Diversity.  For me, when I hear the word diversity, I think of where I live.  Delaware is a very diverse state demographically.  I would love to have cited numbers for our diversity, but, “Due to the lapse in government funding, sites, services, and all online survey collection requests will be unavailable until further notice.” (US Census Bureau, 10/11/13) .  So I will share my anecdotal take on diversity!

In Delaware when I go to the mall, or the Y, or the airport, I see people of different races and ethnicities, different ages and genders.  The key term here is different.  That is truly what diversity means – it means different.  Diversity relating to teams is much the same concept, just broken down a little bit more concretely.  Forsyth defines the diversity of a team as “the extent to which members are different from one another” (Forsyth, p. 413) .   He states that team diversity is captured in six categories – social categories, knowledge and skills, values and beliefs, personality, status, and social connection.  These categories can contain the following types of diversity, as shown in the table created by Mannix and Neale (2005) :


Types of Diversity

Social Category differences

Race, ethnicity, gender, age, religion, sexual orientation, physical abilities

Differences in knowledge or skills

Educational, functional knowledge, information, expertise, training, experiences, abilities

Differences in values or beliefs

Cultural background, ideological beliefs, political orientation

Personality differences

Cognitive style, affective disposition, motivational factors

Organizational or community-status differences

Tenure or length of service, title

Differences in social and network ties

Work-related ties, friendship ties, community ties, ingroup membership

So as we see from the previous table, a team can be diverse in many, many ways.  Let’s look at the Wilmington University Women’s Soccer team.  We have a team that appears homogenous at first glance; having same-age females coming from the same educational setting, with the same training, and all but one young woman

Wilmu womens soccer

Wilmington University Women's Soccer Team, 2013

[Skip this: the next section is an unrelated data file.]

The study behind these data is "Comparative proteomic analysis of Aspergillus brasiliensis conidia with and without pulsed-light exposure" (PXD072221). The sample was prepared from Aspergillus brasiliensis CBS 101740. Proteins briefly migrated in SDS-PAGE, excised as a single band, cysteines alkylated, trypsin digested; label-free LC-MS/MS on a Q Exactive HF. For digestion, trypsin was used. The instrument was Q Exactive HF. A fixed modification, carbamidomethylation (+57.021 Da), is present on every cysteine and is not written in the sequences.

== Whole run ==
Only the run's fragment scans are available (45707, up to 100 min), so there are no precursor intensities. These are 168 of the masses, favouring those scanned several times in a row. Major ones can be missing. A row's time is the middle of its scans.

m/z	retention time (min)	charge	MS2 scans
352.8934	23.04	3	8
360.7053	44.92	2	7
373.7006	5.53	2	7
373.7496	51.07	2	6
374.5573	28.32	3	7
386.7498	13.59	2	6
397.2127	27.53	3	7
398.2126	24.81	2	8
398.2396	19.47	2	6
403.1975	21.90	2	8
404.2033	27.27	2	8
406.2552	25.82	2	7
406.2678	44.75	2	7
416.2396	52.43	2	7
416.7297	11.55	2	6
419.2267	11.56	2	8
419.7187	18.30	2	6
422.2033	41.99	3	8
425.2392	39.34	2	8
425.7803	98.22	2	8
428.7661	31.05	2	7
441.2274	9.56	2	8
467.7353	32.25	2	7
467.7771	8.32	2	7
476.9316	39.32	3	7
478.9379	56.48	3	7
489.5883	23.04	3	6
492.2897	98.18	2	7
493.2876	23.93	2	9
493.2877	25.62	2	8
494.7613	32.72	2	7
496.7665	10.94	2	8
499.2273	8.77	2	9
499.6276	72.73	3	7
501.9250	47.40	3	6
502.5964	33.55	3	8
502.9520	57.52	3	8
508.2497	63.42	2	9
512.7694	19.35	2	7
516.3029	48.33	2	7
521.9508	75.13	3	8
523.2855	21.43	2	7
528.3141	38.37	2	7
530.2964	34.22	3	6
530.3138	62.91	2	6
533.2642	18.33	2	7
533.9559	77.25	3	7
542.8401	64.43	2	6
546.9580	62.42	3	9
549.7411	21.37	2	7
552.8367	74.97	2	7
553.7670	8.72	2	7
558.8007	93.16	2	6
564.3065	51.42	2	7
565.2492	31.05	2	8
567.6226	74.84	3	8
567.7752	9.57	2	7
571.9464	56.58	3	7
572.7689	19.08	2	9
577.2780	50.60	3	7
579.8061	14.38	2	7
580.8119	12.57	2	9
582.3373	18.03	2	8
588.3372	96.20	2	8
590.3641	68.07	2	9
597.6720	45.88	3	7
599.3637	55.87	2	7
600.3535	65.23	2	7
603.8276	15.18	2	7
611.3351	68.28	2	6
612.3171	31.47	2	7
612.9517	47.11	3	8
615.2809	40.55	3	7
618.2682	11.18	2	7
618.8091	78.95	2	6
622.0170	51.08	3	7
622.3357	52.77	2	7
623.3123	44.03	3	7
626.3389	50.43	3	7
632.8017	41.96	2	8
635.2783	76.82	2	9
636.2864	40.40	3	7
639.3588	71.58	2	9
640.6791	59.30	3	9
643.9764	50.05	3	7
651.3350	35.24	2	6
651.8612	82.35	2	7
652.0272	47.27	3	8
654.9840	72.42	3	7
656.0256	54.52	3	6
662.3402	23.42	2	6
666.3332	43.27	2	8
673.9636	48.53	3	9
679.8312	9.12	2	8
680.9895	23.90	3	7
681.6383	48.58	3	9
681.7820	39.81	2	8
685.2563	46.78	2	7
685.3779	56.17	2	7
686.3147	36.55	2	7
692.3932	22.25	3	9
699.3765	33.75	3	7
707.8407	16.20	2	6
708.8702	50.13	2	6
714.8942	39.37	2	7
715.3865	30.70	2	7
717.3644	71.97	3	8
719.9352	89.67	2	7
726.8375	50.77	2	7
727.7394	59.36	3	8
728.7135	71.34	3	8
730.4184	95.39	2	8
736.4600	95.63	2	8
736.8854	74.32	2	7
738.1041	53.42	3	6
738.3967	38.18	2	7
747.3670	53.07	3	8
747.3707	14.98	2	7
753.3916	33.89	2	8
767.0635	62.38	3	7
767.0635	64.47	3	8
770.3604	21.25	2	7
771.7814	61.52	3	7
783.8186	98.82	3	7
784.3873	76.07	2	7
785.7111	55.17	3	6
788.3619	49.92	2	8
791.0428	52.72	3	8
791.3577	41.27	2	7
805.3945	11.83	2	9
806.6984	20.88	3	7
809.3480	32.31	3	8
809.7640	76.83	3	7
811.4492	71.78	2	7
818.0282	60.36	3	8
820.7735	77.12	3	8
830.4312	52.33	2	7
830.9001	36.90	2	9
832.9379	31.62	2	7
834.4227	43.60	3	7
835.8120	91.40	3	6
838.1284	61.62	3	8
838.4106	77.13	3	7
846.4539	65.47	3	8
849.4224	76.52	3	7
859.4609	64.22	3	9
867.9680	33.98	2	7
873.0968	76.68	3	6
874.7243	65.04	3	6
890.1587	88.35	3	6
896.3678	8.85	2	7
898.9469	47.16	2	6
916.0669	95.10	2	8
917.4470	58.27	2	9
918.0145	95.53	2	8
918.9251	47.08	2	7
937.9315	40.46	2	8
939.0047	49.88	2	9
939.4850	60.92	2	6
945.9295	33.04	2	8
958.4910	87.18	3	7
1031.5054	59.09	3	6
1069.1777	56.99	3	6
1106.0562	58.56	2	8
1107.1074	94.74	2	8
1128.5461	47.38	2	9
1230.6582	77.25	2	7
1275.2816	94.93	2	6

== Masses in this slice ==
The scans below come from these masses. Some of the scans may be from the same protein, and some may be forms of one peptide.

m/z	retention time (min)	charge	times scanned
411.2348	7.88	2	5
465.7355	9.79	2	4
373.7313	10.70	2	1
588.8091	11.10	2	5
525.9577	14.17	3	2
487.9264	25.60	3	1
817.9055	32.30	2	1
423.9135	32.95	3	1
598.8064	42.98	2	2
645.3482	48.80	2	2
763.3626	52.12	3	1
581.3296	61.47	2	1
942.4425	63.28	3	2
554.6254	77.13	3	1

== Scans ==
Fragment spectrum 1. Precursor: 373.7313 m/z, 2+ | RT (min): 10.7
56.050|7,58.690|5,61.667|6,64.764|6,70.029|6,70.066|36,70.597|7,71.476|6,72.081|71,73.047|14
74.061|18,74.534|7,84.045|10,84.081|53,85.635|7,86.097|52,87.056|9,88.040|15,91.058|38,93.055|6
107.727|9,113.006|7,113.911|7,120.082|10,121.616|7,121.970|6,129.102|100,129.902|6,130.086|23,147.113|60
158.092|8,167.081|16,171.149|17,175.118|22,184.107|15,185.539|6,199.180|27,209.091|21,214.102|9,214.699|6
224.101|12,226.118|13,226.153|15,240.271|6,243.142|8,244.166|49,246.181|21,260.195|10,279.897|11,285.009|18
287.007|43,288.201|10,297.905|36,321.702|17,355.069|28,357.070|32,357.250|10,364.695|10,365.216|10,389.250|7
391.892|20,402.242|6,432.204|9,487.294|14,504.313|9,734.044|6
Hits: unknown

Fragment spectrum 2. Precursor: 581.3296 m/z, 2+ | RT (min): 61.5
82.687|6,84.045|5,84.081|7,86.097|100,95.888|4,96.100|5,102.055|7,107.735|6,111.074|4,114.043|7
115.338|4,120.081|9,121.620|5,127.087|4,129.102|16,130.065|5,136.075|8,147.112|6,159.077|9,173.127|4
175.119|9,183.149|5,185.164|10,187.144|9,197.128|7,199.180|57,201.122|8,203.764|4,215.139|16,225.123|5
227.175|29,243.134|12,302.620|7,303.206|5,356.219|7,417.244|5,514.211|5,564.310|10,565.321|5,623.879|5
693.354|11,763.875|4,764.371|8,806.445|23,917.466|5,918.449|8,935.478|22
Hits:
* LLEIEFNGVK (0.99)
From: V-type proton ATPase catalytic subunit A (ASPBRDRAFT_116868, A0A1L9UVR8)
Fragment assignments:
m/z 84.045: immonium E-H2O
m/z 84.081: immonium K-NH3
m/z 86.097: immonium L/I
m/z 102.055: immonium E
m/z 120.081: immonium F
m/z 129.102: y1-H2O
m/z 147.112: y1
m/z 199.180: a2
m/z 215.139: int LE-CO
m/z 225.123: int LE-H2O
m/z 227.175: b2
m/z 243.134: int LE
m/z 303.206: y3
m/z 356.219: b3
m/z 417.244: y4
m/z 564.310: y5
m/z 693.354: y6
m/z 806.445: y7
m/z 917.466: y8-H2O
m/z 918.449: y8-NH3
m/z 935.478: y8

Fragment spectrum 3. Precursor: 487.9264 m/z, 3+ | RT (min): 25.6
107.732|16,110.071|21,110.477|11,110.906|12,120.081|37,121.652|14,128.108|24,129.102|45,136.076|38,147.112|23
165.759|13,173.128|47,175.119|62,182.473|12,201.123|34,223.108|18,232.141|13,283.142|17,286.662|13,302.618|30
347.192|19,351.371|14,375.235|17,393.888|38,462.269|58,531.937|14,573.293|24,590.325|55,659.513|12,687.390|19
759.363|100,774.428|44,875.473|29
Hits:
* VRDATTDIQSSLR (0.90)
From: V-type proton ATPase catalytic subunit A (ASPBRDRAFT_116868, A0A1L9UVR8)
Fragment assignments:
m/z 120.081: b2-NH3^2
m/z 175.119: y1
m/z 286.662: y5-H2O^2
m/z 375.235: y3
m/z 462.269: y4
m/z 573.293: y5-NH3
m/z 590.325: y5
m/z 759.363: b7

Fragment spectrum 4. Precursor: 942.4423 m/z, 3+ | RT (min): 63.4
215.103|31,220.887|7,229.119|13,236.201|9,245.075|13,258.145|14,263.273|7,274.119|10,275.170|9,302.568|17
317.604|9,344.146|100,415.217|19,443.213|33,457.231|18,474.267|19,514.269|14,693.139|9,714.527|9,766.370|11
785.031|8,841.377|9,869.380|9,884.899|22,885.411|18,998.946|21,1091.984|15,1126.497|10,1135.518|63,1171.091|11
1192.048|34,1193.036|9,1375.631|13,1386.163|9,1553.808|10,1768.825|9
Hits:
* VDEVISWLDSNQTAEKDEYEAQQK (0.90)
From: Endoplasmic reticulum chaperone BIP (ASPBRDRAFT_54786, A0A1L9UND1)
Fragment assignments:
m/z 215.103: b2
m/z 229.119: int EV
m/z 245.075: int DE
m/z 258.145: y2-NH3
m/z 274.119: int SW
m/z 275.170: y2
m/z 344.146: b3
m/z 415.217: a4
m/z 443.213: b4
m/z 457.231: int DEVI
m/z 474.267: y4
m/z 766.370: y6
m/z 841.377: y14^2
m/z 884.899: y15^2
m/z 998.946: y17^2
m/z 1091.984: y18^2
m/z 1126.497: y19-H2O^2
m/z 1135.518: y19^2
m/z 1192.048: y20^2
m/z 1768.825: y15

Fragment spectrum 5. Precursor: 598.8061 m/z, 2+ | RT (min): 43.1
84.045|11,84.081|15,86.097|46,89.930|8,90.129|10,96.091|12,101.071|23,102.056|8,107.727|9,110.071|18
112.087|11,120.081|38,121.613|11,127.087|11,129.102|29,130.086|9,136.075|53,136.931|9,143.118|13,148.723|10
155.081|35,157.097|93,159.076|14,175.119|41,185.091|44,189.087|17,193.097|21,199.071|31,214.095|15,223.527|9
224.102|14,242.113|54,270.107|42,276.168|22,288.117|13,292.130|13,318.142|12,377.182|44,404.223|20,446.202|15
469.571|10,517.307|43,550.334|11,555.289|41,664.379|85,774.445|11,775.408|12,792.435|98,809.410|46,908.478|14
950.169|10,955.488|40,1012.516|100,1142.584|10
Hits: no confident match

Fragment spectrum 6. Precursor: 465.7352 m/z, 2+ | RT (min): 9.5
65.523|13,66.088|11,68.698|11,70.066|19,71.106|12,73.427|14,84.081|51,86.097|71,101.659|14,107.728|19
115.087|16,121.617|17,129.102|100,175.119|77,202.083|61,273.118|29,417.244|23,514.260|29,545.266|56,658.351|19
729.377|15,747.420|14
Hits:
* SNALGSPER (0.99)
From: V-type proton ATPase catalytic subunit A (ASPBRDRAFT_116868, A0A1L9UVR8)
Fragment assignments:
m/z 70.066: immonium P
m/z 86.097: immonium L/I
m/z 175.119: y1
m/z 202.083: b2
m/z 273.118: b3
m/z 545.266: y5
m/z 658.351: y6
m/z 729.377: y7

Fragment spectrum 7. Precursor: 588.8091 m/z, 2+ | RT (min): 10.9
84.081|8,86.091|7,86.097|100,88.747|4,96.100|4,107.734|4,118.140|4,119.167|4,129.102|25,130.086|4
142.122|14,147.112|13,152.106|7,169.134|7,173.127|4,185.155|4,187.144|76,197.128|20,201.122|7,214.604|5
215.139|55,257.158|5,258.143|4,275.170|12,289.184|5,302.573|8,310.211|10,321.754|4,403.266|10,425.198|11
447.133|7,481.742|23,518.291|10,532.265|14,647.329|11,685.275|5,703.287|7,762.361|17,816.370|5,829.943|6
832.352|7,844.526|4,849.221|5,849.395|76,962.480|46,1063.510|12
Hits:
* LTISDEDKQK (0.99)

appears Caucasian.   It would be tempting to say that this group is not very diverse just from looking at what we see on the surface.

However, this is premature.  We would have to study their personalities to determine what their cognitive styles are, what motivates them, where they work, who their friends are, etc.  Chances are, this group is much more heterogenous than we realize by just looking at them.

Let’s talk for a moment about the value of diversity on teams.  Forsyth states, “diversity is a mixed blessing for teams” (p. 414 ).  On the one hand, teams whose members are diverse in the knowledge and skills category may generate more ideas in problem solving.  This requires a higher up-front investment of time to sort through these ideas than it would require in a homogenous group setting, but the end result will most likely be better performance of the tasks the team is charged with.  Indeed, in a meta-analysis done by Horwitz and Horwitz in 2008 , a positive relationship was found between task-related diversity and team performance.

Teams that are more diverse do tend to suffer in the area of the cohesiveness of their team.  Think about it – the more ideas you have, the more likely it is that team members will disagree about which one is best.  Or if a team is diverse racially, the cultural differences the members have may polarize them to the point where they can get nothing done.

As individuals, we live in a global world now.  Because teams are made up of individuals, this is true for teams as well, which brings the issue of diversity into the forefront.  There is a plethora of information available on the Internet on diversity in teams.  In fact, there is still much debate over what actually constitutes diversity – is it the categories in the table developed by Mannix and Neale, or is it simpler than that, based strictly on things we can see?  I believe that diversity is, indeed, all the categories noted above, not just simply what’s visible and what’s not. 



I'd like to conclude my article on diversity in teams by discussing the video from my work, Practice Without Pressure .  This video shows an extremely diverse team engaging in a difficult task in a very cohesive way.  If we break down the video by the six categories of diversity stated above, we see significant differences in all six categories - we are diverse racially and in age, we have vastly different educational experiences and skills, our ideological beliefs and cultural backgrounds are different, our cognitive styles are very different, we have the CEO working with a dental assistant, so organizationally we differ greatly, and finally we have extremely different social networks and friendships.  Yet this team is functioning in a highly cohesive manner, working together on the task of helping this man practice getting a filling done on his tooth.  I attribute this to the team being homogenous in two very important aspects - each team member has a deep commitment to what we do at Practice Without Pressure , and we all share the motivation to help this man get through this procedure.  The commitment and motivation override any cohesion issues the team may have.

Djast45372 (talk) 14:17, October 12, 2013 (UTC)  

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